Weather, China, and covid

posted in: Life and things | 0

Let’s start with an apology. Today’s post is a little late because I wanted to finish off the first draft of a novella I’ve been taking forever to write. I found writing fiction particularly difficult in the last months of 2020 because of the momentous events in America. To a Boomer like me, born in Europe, and with a history degree, Trump’s antics (antics – makes it sound funny doesn’t it?) were far too reminiscent of the 1930s.

I’m sure the turmoil continues over there, but Joe Biden is quietly getting on with business, whether you like what he’s doing or not. And many people all over the world have breathed a huge sigh of relief. There is on-going concern about the new president’s foreign policy but for that, we’ll have to wait and see.

Here in Australia the promised La Nina, where the Pacific Ocean cools and brings wet weather to much of the continent, has arrived in a timely way in the northern areas. The monsoon is well and truly up and running and there have been a few storms on the north west coast. But the rain hasn’t extended down into the sub-tropics and if we don’t get a substantial fall during the rest of the month we’re in for a dry old time this year. On the other hand, it has been cooler than usual.

There’s always an explanation. Apparently we’re in the midst of a Central Pacific La Nina, where the tropics get the rain and the sub-tropics don’t.

Since this is Australia in summer, of course there are fires. This year the really devastating fires are in the Perth hills, a heavily-wooded area with difficult terrain. So far 86 homes have been lost, but no deaths. The firies are still fighting that one. In our part of the world there were fires in a semi-rural area not far (10-15km) from where we live, but they pose no danger to us.

Covid-19, of course, hovers like a really infectious disease over everything we do. I was frankly astonished that a decision was made to hold the Australian Open Tennis in Melbourne. Apparently, tennis authorities felt there was a real danger of losing the event as a Grand Slam if it didn’t go ahead. Maybe they looked at the cricket tests held successfully between India and Australia and thought it would all work out. But a cricket team is a group from one country, whereas tennis players arrive from places all over the world. I wasn’t at all surprised when covid-positive cases were found. And just as not surprised when players and hangers-on complained about quarantine conditions. Especially one girlfriend who complained about having to WASH HER OWN HAIR FFS! (Couldn’t go to the hairdresser’s, see) Still, we shall see how the tournament goes. I sincerely hope it’s a great success.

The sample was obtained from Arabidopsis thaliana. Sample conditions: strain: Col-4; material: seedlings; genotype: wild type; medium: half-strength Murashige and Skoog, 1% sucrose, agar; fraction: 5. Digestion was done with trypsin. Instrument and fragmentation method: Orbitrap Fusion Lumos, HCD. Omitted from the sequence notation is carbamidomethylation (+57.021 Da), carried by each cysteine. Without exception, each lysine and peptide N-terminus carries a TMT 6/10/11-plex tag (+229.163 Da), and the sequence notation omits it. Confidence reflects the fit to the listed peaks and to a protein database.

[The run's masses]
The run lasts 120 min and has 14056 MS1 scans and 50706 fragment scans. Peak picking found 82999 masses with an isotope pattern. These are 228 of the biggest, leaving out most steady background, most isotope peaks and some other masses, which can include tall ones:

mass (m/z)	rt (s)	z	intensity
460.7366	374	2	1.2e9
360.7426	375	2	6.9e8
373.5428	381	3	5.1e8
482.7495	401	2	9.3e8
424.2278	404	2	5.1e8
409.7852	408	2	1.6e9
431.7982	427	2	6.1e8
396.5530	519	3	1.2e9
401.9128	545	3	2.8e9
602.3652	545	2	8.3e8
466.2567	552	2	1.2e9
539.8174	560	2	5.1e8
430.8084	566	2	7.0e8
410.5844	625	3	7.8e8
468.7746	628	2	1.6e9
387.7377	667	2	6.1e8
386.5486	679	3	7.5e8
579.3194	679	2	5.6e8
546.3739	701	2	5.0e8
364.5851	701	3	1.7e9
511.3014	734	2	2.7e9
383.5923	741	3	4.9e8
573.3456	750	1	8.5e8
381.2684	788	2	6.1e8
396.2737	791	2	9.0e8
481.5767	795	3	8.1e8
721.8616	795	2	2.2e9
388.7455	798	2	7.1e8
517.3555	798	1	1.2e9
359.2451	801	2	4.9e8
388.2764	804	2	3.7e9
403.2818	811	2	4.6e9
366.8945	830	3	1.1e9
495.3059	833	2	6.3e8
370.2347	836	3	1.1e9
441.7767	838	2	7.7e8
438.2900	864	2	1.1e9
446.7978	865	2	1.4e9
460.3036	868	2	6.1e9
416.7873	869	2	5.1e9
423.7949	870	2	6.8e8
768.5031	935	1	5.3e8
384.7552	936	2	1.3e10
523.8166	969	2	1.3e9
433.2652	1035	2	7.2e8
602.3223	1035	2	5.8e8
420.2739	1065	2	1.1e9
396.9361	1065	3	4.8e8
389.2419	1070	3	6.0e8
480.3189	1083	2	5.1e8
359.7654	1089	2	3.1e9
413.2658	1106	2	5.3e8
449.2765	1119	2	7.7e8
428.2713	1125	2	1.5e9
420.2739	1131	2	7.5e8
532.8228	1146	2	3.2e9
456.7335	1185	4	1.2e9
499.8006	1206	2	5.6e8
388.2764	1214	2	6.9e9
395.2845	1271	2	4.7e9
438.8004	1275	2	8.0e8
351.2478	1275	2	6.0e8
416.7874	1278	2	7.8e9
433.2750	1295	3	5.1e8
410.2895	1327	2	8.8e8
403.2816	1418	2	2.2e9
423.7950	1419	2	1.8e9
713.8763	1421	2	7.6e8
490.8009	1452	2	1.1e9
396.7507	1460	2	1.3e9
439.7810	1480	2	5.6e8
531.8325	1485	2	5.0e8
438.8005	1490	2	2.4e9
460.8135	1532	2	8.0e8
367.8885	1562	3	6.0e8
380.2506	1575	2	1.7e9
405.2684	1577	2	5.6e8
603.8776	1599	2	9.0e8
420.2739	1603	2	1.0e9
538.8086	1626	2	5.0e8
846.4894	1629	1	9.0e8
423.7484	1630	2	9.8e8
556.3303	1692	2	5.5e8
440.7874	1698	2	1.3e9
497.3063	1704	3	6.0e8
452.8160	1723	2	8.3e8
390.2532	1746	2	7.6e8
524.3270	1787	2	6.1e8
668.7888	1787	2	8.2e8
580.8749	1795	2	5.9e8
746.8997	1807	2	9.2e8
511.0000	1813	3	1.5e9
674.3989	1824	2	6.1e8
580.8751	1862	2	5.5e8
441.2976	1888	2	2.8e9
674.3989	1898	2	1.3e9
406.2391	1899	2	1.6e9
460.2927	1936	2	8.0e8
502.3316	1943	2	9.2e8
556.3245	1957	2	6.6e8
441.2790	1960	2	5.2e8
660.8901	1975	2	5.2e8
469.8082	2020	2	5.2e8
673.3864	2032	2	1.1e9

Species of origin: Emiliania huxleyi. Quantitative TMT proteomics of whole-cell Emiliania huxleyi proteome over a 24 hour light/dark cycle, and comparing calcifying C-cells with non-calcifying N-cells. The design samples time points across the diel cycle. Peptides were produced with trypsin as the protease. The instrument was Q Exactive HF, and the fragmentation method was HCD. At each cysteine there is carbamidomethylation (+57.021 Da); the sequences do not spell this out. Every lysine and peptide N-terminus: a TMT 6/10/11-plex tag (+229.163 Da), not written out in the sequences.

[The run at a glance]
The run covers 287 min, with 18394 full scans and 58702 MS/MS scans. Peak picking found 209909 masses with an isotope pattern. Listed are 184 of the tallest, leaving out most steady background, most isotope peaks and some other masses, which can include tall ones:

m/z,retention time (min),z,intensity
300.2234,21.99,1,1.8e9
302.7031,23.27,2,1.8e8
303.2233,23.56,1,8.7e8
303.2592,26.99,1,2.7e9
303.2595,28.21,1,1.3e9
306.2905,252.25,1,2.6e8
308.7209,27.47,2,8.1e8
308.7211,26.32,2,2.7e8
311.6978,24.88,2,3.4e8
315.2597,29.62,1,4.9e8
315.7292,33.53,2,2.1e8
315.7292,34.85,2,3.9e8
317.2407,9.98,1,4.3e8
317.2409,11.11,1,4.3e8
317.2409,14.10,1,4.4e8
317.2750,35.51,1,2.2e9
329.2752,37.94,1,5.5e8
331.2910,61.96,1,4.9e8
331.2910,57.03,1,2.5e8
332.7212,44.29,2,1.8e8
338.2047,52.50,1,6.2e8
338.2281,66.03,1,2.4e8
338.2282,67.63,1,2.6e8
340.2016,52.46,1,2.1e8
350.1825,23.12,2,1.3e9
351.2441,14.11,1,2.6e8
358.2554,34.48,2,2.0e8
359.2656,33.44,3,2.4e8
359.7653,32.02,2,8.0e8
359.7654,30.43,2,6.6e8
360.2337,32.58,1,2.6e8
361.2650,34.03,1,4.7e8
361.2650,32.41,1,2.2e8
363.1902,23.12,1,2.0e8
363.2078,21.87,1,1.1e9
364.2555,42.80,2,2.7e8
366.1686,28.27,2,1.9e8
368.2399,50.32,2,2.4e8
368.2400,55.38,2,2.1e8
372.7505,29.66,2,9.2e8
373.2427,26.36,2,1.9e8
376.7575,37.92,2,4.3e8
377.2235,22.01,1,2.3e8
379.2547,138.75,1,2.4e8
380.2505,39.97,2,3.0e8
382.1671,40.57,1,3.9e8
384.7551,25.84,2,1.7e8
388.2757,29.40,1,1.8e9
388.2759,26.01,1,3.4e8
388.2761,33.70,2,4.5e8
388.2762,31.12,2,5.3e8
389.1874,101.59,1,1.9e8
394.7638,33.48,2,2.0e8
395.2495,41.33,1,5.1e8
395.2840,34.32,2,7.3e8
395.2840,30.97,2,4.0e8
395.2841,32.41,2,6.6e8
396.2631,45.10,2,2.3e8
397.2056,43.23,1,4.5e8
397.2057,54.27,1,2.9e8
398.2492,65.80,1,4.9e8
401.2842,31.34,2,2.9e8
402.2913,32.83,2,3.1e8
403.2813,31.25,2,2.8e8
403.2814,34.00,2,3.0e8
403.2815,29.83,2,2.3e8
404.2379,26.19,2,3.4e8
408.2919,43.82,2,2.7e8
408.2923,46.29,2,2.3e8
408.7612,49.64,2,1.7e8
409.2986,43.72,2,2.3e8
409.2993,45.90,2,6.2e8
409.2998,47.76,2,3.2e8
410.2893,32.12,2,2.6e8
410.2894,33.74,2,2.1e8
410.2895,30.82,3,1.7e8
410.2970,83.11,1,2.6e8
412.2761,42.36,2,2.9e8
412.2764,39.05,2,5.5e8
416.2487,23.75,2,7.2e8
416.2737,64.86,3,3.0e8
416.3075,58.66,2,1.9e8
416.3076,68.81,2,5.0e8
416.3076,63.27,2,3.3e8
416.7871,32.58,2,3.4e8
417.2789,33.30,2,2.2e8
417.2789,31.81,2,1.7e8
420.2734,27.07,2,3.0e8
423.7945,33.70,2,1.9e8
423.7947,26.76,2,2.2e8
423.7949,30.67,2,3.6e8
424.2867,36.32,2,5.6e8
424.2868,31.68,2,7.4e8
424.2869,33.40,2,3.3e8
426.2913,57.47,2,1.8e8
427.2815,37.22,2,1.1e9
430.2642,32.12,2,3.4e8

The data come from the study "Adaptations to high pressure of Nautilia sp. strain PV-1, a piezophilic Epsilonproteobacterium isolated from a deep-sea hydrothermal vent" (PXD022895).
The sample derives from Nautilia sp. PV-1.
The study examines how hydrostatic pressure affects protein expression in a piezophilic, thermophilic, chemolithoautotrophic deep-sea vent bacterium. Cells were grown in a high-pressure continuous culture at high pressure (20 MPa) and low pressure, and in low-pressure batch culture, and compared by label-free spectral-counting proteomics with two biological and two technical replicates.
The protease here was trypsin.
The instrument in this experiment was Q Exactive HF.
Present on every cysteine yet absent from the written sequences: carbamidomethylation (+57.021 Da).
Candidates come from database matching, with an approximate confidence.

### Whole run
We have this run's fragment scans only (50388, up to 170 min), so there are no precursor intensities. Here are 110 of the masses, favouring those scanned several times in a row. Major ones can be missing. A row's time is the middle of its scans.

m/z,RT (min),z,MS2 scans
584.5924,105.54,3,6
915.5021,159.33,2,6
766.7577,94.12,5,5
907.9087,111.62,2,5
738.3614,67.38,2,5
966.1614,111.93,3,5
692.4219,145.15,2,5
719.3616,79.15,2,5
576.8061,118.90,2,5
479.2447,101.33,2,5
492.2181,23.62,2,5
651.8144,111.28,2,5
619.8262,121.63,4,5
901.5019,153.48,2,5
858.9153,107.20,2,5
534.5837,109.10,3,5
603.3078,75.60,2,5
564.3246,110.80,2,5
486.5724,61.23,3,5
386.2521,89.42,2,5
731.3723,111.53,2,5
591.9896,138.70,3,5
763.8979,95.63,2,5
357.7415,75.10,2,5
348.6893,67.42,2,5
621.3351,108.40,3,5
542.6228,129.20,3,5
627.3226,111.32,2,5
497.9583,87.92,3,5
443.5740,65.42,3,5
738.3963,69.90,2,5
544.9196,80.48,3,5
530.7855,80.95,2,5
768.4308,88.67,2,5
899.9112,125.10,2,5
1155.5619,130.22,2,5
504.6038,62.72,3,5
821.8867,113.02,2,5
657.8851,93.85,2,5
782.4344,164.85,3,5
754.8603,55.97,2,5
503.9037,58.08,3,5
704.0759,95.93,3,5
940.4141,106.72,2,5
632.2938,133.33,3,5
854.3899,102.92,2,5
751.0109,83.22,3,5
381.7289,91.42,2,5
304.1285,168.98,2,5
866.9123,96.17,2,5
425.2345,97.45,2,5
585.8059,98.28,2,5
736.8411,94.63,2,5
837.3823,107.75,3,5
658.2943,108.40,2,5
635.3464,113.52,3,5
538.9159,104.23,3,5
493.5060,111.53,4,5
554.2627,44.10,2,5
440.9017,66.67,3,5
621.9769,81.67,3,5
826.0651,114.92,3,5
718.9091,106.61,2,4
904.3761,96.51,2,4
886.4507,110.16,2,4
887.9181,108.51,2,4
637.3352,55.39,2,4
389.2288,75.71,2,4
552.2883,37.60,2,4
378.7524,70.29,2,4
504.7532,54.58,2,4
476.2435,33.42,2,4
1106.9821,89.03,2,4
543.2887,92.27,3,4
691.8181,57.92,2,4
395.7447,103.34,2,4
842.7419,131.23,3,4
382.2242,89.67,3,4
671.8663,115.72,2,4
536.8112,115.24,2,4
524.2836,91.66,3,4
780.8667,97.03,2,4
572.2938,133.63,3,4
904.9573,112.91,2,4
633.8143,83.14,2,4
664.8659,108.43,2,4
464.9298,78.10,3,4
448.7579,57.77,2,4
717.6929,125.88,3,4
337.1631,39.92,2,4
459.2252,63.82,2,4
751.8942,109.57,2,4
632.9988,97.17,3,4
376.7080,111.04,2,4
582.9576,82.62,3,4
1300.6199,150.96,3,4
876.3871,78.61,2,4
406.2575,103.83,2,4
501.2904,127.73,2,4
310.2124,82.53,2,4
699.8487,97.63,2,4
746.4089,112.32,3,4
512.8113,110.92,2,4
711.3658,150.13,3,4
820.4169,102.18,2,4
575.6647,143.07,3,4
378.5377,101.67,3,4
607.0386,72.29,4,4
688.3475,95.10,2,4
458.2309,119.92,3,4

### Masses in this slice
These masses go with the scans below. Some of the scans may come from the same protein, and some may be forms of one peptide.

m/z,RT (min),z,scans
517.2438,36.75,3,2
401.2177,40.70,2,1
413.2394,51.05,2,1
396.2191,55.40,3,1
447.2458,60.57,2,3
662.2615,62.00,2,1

Then there’s the Olympic Games, scheduled for August in Tokyo. Frankly, I can’t see how that can go ahead. Polls in Japan indicate as much as 80% of the Japanese people want the event rescheduled. [1] Sounds eminently sensible to me.

Our relationship with China is becoming increasingly worrying. A Chinese firm has a 99 year lease on the Port of Darwin and now we read about a ‘fishing’ port the Chinese are offering to set up in Papua New Guinea a one iron drive across the Torres Strait from Australia. [1] Here’s a brief quote from that article.

“I’m assured by people with a reasonable knowledge of PNG’s fisheries that there are no commercial fishing grounds close to Daru,” Wall states. “A $200 million ‘fishery’ investment in an area not known for an abundance of fisheries but strategically as close to Australia as you can get, surely raises questions about the real agenda.”

I only just found out about another $39 BILLION Chinese proposal to build a whole city in the same area. New Chinese Daru City Plan (paywall).

The likelihood that the government in PNG sees this move for what it really is – a first step for taking control – is low. The PNG government has been a corruption ridden basket case for years and I suspect the “what’s in it for me” reflex is strong in the local politicians. But I’m heartened that PM Morrison is on good terms with the PNG PM. I’m sure Mr Morrison will make the situation clear.

Xi Jinping’s China is a threat to the whole world – or at least to those countries who like freedom. At my age I have no wish to learn Mandarin. Besides, how can you trust a country that has banned Winnie the Pooh? Really. Memes likening Xi to the portly Pooh have become a vehicle in China to mock the country’s leader.

Okay, let’s finish with some scenes from Darngku (Geikie Gorge) on the mighty Fitzroy River. It was a hot day, 39c although that’s not specially hot by the local standards. We were staying at Fitzroy Crossing and joined a boat tour due to set off at 4PM when it was a little cooler. Late afternoon light lit up the sandstone and the reflections in the still water were amazing.

Reflections. You can see how high the water rises in the Wet. Some ancient species like sawfish still exist in these waters (remember, it’s fresh water).
Undercut caves. There are little channels all through the rocks
The ‘dark’ side of the gorge. There are caves all through there, home to many things. The ranger told us a story about two people who went exploring. Their torch died, and they sat down in the dark to take a breather. Until their ‘seat’ moved. It was a 4.5m olive python.
Last light on the rocks as we disembark

If you’d like to see more about this visit, Fitzroy Crossing and Darngku is the place to go.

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